We look around at a dark world today and we wonder how it’s all going to end. All we need to do is turn to the last book of the Bible, the Revelation. What we read there tells us it’s going to work out all right for the child of God.
It doesn’t look that way. Everyone sees a great crisis coming. People talk about it all the time. As a result of this foreboding, there has been a growing interest in the Book of Revelation.
Revelation is the 66th book of the Bible—the last one. This means we need to know 65 other books before we get to this place.
Revelation is primarily prophetic. It begins with the revelation of the glorified Christ. Then the whole story of the church is given. Then, at the end of chapter 3, the church goes to heaven and we see it, not as the church anymore, but as the bride which will come to the earth with Christ when He comes to establish His Kingdom—that thousand-year reign, John will tell us more about. It will be a time of testing, for at the end of that period Satan will be released for a brief season. Then the final rebellion is put down and eternity begins. This is the viewpoint of Revelation we will now explore. History testifies that we have been looking for Christ to come again ever since He left.
Revelation is not a difficult book. Some try to make it symbolic and hard to understand. Actually, Revelation organizes itself in a series of sevens, each in orderly division. It is led by Jesus Christ Himself in glory, in charge of everything that takes place.
Revelation begins when Jesus Christ leaves the earth.
In chapter 1, we see Him glorified.
In chapters 2–3 we see the church.
In chapters 4–5 we see the church in heaven.
Then on earth, the Great Tribulation takes place, chapters 6–18.
In chapter 19 we see Jesus Christ return to the earth and establish His Kingdom. Chapter 20 talks about the thousand-year reign of Christ.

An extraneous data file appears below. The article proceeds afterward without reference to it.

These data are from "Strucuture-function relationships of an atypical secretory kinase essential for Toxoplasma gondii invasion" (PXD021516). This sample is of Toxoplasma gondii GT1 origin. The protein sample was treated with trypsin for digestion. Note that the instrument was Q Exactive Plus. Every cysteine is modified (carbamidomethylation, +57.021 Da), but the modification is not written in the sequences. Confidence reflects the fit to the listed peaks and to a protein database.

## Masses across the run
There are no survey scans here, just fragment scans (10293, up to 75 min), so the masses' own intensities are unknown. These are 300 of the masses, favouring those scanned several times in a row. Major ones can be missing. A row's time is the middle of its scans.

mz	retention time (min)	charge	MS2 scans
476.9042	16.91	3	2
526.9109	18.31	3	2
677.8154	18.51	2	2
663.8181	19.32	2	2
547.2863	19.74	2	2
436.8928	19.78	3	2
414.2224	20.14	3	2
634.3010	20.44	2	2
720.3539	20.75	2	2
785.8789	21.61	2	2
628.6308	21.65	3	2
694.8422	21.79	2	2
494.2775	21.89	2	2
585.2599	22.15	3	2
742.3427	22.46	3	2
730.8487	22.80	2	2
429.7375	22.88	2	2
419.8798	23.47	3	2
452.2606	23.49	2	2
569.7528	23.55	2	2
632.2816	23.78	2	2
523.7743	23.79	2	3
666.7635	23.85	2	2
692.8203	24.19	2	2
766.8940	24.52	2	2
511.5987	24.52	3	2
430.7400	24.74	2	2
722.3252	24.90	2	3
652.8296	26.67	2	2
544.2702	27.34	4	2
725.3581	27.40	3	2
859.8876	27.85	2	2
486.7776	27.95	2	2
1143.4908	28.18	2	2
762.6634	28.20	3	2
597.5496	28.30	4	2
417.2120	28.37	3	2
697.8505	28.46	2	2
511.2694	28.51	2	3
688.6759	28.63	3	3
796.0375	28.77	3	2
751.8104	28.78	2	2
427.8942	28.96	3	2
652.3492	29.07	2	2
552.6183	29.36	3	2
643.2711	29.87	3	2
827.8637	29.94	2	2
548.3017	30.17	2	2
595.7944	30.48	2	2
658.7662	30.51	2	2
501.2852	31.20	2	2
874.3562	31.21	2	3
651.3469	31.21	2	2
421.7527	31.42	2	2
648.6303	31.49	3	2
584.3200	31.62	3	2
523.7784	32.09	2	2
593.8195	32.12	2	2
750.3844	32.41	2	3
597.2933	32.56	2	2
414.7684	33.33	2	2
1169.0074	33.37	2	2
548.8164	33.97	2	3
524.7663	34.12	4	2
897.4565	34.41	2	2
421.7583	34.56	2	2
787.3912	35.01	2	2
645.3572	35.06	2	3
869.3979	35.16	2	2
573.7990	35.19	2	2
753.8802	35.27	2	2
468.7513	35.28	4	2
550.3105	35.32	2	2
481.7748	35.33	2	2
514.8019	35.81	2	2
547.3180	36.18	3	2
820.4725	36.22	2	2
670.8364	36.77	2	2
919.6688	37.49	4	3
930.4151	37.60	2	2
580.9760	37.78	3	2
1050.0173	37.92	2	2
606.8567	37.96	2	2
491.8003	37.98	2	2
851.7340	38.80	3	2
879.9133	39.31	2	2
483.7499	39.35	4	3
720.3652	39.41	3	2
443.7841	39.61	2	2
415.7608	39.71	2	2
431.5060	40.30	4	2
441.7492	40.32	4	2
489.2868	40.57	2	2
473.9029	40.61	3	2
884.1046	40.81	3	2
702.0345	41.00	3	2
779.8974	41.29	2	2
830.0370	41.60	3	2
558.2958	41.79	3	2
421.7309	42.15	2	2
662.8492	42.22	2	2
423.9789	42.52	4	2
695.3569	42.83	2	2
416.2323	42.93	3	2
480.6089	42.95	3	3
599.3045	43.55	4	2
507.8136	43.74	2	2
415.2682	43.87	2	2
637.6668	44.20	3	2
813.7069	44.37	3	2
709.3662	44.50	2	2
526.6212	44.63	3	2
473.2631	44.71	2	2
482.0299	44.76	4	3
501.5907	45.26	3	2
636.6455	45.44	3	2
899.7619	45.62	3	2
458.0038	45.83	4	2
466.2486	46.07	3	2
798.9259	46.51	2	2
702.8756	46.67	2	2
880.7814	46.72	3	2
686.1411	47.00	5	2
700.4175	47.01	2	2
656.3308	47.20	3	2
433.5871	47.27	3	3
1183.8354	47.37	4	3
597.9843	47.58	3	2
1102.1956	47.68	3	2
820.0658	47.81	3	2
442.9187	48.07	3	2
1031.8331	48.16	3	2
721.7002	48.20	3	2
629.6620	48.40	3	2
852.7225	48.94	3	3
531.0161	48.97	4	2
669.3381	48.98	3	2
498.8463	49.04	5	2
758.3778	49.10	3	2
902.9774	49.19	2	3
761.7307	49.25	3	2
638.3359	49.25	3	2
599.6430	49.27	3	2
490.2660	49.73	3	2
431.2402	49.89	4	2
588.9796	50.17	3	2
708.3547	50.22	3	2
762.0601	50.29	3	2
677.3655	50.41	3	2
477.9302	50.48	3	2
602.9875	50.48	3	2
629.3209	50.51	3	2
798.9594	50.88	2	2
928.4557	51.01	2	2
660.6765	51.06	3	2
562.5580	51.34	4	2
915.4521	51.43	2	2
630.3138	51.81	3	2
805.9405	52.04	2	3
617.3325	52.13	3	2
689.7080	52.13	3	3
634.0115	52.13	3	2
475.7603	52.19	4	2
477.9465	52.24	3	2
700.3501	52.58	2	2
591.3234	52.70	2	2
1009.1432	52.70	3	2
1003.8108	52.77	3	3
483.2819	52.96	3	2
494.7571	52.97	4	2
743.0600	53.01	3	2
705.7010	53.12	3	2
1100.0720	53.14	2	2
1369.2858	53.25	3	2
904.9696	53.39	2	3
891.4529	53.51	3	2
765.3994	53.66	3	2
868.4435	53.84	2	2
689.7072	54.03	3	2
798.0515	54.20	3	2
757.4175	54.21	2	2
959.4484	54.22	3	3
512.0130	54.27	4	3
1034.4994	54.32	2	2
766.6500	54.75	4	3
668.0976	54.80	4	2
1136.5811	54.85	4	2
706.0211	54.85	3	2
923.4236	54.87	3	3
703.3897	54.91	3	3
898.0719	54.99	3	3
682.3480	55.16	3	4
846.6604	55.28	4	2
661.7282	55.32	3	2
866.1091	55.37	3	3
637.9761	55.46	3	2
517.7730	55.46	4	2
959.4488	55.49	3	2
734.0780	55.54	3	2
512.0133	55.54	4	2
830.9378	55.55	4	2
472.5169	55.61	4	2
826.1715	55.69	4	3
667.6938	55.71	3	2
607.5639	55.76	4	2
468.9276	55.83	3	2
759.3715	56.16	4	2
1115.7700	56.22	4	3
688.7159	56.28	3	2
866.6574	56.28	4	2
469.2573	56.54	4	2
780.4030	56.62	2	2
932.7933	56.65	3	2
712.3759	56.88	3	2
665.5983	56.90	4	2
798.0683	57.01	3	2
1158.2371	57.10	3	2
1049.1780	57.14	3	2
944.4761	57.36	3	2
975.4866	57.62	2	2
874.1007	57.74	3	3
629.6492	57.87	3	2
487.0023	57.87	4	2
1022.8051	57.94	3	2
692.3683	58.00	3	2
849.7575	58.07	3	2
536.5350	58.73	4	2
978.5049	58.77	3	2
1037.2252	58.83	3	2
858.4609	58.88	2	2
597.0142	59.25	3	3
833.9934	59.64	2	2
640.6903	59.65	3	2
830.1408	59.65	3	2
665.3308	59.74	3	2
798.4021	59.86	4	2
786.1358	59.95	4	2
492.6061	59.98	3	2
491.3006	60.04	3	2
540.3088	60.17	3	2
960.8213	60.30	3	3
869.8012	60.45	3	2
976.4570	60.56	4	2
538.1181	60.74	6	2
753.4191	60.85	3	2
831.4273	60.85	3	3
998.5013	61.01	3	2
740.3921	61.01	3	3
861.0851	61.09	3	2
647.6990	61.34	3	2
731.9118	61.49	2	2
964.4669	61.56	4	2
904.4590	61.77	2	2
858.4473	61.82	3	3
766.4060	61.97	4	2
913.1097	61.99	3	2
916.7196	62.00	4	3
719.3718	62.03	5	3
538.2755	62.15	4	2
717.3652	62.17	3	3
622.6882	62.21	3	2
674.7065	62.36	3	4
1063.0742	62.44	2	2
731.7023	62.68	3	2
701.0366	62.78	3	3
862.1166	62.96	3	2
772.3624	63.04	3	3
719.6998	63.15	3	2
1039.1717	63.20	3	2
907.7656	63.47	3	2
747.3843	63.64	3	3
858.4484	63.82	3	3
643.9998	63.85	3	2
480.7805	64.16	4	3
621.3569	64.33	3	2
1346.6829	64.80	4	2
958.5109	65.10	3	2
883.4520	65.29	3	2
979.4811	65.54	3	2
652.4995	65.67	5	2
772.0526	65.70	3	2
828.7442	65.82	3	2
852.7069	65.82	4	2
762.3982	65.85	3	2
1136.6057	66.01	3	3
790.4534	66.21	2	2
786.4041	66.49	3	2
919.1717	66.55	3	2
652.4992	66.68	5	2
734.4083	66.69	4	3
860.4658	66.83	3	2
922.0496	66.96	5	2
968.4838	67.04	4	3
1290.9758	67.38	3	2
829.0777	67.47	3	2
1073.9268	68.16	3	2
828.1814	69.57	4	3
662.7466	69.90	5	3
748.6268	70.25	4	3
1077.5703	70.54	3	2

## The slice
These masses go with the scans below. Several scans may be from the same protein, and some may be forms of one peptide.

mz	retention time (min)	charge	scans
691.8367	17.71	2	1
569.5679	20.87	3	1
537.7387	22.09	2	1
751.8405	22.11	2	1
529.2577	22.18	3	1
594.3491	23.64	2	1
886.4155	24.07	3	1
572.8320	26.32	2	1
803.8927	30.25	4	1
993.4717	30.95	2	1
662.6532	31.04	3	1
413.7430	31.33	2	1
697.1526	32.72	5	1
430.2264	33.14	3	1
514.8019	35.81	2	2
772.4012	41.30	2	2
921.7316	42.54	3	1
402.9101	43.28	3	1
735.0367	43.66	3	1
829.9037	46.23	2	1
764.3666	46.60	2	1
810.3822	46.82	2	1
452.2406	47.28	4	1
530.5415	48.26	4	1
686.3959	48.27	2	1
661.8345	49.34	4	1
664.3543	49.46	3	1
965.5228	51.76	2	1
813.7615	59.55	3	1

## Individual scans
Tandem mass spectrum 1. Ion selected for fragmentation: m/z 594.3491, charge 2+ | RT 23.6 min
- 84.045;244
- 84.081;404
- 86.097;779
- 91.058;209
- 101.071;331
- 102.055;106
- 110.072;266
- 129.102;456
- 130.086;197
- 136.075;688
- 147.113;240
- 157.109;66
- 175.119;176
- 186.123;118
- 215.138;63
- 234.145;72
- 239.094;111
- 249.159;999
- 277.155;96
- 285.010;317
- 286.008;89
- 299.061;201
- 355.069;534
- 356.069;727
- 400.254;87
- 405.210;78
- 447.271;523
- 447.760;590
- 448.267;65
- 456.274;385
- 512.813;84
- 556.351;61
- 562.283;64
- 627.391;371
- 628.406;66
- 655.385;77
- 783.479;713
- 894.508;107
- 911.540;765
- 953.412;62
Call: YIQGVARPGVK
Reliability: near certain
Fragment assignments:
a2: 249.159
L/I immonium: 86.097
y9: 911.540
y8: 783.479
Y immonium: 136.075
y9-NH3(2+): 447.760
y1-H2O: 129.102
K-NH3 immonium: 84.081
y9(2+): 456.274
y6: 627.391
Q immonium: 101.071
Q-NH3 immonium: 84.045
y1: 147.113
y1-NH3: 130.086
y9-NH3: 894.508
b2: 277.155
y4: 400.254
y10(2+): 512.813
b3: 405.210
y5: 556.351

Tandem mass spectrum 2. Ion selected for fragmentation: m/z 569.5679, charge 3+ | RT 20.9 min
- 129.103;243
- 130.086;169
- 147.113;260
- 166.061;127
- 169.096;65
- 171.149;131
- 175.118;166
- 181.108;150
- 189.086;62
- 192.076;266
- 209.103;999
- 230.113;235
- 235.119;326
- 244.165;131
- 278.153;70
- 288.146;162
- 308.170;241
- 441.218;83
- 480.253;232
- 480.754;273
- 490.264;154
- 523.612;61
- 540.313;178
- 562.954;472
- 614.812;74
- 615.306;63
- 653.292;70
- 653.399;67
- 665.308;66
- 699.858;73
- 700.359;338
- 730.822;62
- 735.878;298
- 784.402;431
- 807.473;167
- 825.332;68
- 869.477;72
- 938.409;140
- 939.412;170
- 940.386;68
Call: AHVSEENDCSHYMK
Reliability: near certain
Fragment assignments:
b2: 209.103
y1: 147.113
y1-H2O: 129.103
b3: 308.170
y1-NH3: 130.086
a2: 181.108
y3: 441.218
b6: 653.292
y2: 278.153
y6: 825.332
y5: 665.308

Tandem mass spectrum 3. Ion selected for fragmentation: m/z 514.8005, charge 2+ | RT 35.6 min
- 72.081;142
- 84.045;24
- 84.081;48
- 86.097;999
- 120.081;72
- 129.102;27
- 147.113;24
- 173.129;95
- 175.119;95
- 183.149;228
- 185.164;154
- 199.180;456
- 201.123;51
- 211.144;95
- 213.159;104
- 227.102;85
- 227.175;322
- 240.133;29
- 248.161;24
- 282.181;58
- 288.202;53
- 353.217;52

Then the Great White Throne is set up when the lost are judged, and in chapters 21–22 eternity begins. That is Revelation.
According to the instructions Jesus gives to him, John divides Revelation according to the past, the present, and the future. “Write the things which you have seen, and the things which are, and the things which will take place after this” (1:19).
Write what you saw, John. Past tense—refers to John’s vision of the glorified Christin heaven (chapter 1).
Write the things which are. Present tense—refers to Christ’s present ministry (chapters 2-3). The living Christ is very busy today as Head of the church.
Write the things that you are about to see after these things. After the church leaves the earth, the Lord wants us to know what will happen both in heaven and on earth (chapters 4-21).
In the first division of Revelation, we will see the person of Christ in His position and glory as the Great High Priest who is in charge of His church. In the Gospels, Jesus subjected Himself to His enemies on earth and died on a cross. But we discover a completely different Jesus Christ in Revelation. Here He is in absolute control. Although He is still the Lamb of God, His wrath is revealed in judgment, and it terrifies the earth.
Genesis opens the Bible not only with a global view but also with a universal view— ”in the beginning, God created the heaven and the earth” (Genesis1:1). Now in Revelation we see what God is going to do with His universe. No other book is quite like this one.
Jesus tells the church, “And behold, I am coming quickly, and My reward is with Me, to give to everyone according to his work. I am the Alpha and the Omega, the Beginning and the End, the First and the Last” (22:12-13).
“Even so, come, Lord Jesus” (22:20).